Economists have long investigated theoretically and empirically the relationship between government spending and equilibrium real exchange rates. As Frenkel and Razin (1996) summarize for a small open economy, government expenditures (financed by lump-sum taxes) influence real exchange rates via a resource-withdrawal channel and a consumption-tilting channel. Recent theoretical and empirical studies, such as Froot and Rogoff (1991), Rogoff (1992), De Gregorio, Giovannini, and Krueger (1994), De Gregorio, Giovannini, and Wolf (1994), De Gregorio and Wolf (1994), and Chinn and Johnston (1996), have focused only upon the effects of government spending through the resource-withdrawal channel. Extending Frenkel and Razin (1996), this paper generates closed-form theoretical solutions for the relationships among the real exchange rate, relative per capita private consumption, relative per capita government consumption, and relative per capita tradables and nontradables production in a two-country general equilibrium model. Using relative price level, private and government per capita consumption, and relative productivity data from the Summers and Heston (1991) Penn World Tables and OECD (1 996) data for a sample of OECD countries relative to the United States, we estimate the model' s structural equations. The results suggest that government expenditures influence equilibrium real exchange rates approximately equally via the resource-withdrawal and consumption-tilting channels. Moreover, the results imply that government spending and private consumption are complements in utility.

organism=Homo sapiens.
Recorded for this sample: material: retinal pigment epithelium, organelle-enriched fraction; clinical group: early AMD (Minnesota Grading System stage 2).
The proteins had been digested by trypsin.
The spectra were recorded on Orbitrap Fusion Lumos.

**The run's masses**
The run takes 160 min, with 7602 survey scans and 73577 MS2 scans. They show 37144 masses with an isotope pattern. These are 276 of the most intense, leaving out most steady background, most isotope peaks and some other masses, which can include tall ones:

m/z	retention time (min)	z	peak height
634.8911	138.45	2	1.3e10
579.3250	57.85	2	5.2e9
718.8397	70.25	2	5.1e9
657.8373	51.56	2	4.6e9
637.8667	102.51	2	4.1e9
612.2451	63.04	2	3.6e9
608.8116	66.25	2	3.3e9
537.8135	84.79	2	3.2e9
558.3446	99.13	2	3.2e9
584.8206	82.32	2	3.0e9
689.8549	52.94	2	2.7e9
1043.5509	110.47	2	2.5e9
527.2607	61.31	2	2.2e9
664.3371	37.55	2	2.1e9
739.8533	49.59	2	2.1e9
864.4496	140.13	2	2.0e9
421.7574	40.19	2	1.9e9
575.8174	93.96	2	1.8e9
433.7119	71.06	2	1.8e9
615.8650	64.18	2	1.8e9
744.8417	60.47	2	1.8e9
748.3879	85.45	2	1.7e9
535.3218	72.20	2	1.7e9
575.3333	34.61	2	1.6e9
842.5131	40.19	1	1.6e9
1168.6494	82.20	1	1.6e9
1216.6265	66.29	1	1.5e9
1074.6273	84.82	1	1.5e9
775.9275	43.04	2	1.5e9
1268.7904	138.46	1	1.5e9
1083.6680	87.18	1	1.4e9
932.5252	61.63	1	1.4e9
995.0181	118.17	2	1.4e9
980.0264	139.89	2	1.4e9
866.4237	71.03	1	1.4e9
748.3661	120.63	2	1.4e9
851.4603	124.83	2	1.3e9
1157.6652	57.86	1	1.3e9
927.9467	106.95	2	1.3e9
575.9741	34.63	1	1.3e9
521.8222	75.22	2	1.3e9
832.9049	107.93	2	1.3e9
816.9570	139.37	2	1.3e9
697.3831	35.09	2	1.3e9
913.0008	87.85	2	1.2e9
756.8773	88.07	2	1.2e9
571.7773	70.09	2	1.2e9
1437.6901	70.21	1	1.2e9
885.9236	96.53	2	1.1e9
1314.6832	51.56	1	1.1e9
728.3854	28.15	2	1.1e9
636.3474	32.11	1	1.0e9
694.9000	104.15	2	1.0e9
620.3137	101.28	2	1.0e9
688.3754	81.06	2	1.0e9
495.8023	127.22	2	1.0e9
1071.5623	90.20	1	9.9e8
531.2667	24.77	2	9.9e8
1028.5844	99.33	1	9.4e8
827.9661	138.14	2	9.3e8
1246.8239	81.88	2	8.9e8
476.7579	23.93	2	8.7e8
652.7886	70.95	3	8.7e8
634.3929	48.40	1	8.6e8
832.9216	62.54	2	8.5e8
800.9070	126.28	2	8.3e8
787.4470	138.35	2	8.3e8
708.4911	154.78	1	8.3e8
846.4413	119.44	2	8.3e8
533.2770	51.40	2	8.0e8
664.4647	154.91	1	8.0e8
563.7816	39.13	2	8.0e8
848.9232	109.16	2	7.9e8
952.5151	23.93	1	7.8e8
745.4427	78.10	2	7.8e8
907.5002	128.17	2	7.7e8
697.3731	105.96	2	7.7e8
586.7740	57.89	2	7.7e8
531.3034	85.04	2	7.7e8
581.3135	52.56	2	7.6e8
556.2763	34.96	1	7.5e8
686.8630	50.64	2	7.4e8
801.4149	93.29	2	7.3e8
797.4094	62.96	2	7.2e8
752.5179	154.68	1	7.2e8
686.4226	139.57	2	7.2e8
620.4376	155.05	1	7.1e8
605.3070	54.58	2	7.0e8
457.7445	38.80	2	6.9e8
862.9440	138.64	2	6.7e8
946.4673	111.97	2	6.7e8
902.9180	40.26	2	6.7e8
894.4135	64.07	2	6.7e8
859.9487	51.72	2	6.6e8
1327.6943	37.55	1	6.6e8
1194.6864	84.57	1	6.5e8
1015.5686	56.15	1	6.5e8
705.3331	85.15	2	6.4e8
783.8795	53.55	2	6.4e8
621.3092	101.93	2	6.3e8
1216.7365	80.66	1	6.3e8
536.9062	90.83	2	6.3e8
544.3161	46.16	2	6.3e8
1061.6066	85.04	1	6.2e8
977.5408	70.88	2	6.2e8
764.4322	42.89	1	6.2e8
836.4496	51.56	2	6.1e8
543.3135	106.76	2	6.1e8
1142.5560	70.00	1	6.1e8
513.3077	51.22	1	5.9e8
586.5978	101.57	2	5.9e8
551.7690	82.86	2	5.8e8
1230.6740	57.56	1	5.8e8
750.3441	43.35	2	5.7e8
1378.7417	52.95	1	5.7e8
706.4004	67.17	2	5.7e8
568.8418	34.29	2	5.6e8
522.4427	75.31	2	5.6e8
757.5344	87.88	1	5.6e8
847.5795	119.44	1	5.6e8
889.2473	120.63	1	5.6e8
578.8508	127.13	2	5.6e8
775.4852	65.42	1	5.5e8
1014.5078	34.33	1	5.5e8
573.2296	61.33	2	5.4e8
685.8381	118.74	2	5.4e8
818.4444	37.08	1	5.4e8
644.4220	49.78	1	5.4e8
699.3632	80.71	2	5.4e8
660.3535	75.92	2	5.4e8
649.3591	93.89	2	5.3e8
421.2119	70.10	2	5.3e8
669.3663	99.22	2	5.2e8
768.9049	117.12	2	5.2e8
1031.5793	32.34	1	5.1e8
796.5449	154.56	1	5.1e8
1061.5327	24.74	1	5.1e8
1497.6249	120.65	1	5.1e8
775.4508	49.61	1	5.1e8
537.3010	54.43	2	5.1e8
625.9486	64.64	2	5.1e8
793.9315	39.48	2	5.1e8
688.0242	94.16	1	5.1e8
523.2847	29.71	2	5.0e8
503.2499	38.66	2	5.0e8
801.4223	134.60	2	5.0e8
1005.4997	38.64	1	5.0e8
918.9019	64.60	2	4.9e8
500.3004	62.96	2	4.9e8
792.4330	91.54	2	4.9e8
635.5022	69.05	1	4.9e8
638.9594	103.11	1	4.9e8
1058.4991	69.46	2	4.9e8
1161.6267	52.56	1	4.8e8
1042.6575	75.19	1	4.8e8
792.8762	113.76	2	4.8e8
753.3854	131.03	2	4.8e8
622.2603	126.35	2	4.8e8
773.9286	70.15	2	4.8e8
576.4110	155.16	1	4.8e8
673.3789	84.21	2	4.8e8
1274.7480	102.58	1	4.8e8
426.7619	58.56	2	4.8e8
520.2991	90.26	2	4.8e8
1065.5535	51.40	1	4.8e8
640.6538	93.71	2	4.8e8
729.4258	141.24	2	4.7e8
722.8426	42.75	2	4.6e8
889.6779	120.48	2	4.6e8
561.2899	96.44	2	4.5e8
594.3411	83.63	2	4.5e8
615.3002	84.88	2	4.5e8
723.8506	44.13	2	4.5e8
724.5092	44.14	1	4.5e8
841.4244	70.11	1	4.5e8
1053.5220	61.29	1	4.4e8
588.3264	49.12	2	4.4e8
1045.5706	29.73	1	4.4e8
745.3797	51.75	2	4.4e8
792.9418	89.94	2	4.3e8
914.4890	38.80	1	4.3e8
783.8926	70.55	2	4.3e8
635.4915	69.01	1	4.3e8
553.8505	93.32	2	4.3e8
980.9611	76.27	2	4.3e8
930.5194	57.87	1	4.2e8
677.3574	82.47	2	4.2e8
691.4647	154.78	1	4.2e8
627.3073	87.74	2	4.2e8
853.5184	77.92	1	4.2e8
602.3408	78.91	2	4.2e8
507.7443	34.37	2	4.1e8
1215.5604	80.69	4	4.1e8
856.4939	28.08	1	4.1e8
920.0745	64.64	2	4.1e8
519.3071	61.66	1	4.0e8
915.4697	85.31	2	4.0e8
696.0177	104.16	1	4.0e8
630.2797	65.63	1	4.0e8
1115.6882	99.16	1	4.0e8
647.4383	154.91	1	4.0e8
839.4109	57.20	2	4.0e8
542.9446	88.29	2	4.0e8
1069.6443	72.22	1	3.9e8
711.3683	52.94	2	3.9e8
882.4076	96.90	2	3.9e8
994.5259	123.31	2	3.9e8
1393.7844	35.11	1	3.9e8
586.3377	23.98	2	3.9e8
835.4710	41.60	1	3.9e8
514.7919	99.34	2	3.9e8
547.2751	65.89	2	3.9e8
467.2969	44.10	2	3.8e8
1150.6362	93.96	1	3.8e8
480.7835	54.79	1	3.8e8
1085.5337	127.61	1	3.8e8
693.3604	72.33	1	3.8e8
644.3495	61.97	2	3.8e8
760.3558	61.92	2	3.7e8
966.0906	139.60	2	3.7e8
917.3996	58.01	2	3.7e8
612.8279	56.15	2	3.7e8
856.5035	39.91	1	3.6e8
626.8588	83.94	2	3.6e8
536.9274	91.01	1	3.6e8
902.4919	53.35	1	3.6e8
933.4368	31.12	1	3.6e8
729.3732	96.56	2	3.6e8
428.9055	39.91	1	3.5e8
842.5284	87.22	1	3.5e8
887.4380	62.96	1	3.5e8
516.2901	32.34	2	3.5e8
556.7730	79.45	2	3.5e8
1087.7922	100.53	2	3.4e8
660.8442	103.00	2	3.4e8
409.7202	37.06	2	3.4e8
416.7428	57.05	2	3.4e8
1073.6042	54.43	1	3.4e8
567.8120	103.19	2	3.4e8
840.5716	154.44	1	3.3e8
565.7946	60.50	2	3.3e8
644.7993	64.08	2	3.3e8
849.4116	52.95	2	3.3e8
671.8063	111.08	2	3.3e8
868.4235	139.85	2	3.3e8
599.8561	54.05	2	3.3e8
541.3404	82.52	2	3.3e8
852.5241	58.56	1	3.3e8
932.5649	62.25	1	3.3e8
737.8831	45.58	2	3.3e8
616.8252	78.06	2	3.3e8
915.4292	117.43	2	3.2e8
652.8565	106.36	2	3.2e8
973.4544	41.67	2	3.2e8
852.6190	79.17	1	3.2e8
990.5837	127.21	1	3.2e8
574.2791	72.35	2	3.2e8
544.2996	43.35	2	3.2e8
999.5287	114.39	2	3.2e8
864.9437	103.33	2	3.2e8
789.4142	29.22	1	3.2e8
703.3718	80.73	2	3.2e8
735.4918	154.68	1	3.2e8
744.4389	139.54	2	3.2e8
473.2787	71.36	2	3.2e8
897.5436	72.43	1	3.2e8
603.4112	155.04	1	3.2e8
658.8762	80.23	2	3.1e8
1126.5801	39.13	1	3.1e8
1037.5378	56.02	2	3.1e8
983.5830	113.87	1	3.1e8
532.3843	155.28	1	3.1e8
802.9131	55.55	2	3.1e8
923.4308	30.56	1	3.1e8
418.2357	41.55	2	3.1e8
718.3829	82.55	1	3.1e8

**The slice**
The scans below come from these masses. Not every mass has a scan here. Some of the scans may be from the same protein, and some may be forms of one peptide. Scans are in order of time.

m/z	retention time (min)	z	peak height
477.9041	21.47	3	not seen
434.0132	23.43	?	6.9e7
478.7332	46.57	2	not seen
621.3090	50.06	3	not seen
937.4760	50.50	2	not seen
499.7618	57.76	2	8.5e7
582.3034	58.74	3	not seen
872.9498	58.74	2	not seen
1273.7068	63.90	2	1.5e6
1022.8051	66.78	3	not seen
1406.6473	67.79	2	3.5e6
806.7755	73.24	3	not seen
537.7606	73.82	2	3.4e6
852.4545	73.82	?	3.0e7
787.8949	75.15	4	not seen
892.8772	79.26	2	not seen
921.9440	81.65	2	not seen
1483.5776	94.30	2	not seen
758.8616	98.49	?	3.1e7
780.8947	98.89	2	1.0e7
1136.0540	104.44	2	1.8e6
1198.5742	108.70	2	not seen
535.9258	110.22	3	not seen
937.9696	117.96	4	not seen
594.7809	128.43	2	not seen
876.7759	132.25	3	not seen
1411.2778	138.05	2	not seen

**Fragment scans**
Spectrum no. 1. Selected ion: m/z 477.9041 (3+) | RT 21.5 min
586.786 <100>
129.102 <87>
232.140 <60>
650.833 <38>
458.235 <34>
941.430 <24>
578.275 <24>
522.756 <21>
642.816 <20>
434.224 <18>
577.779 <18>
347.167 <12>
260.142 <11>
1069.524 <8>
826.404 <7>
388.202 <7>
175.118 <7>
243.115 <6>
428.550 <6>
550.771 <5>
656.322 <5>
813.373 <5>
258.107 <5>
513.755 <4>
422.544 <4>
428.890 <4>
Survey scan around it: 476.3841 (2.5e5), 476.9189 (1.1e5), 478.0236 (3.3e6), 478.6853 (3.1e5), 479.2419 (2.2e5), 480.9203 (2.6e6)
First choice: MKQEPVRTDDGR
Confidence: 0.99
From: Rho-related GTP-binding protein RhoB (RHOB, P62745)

Balvers, R. J., & Bergstrand, J. H. (2000). Government expenditures and equilibrium real exchange rates (CPPS Working Papers Series no.101). Retrieved from Lingnan University website: http://commons.ln.edu.hk/cppswp/110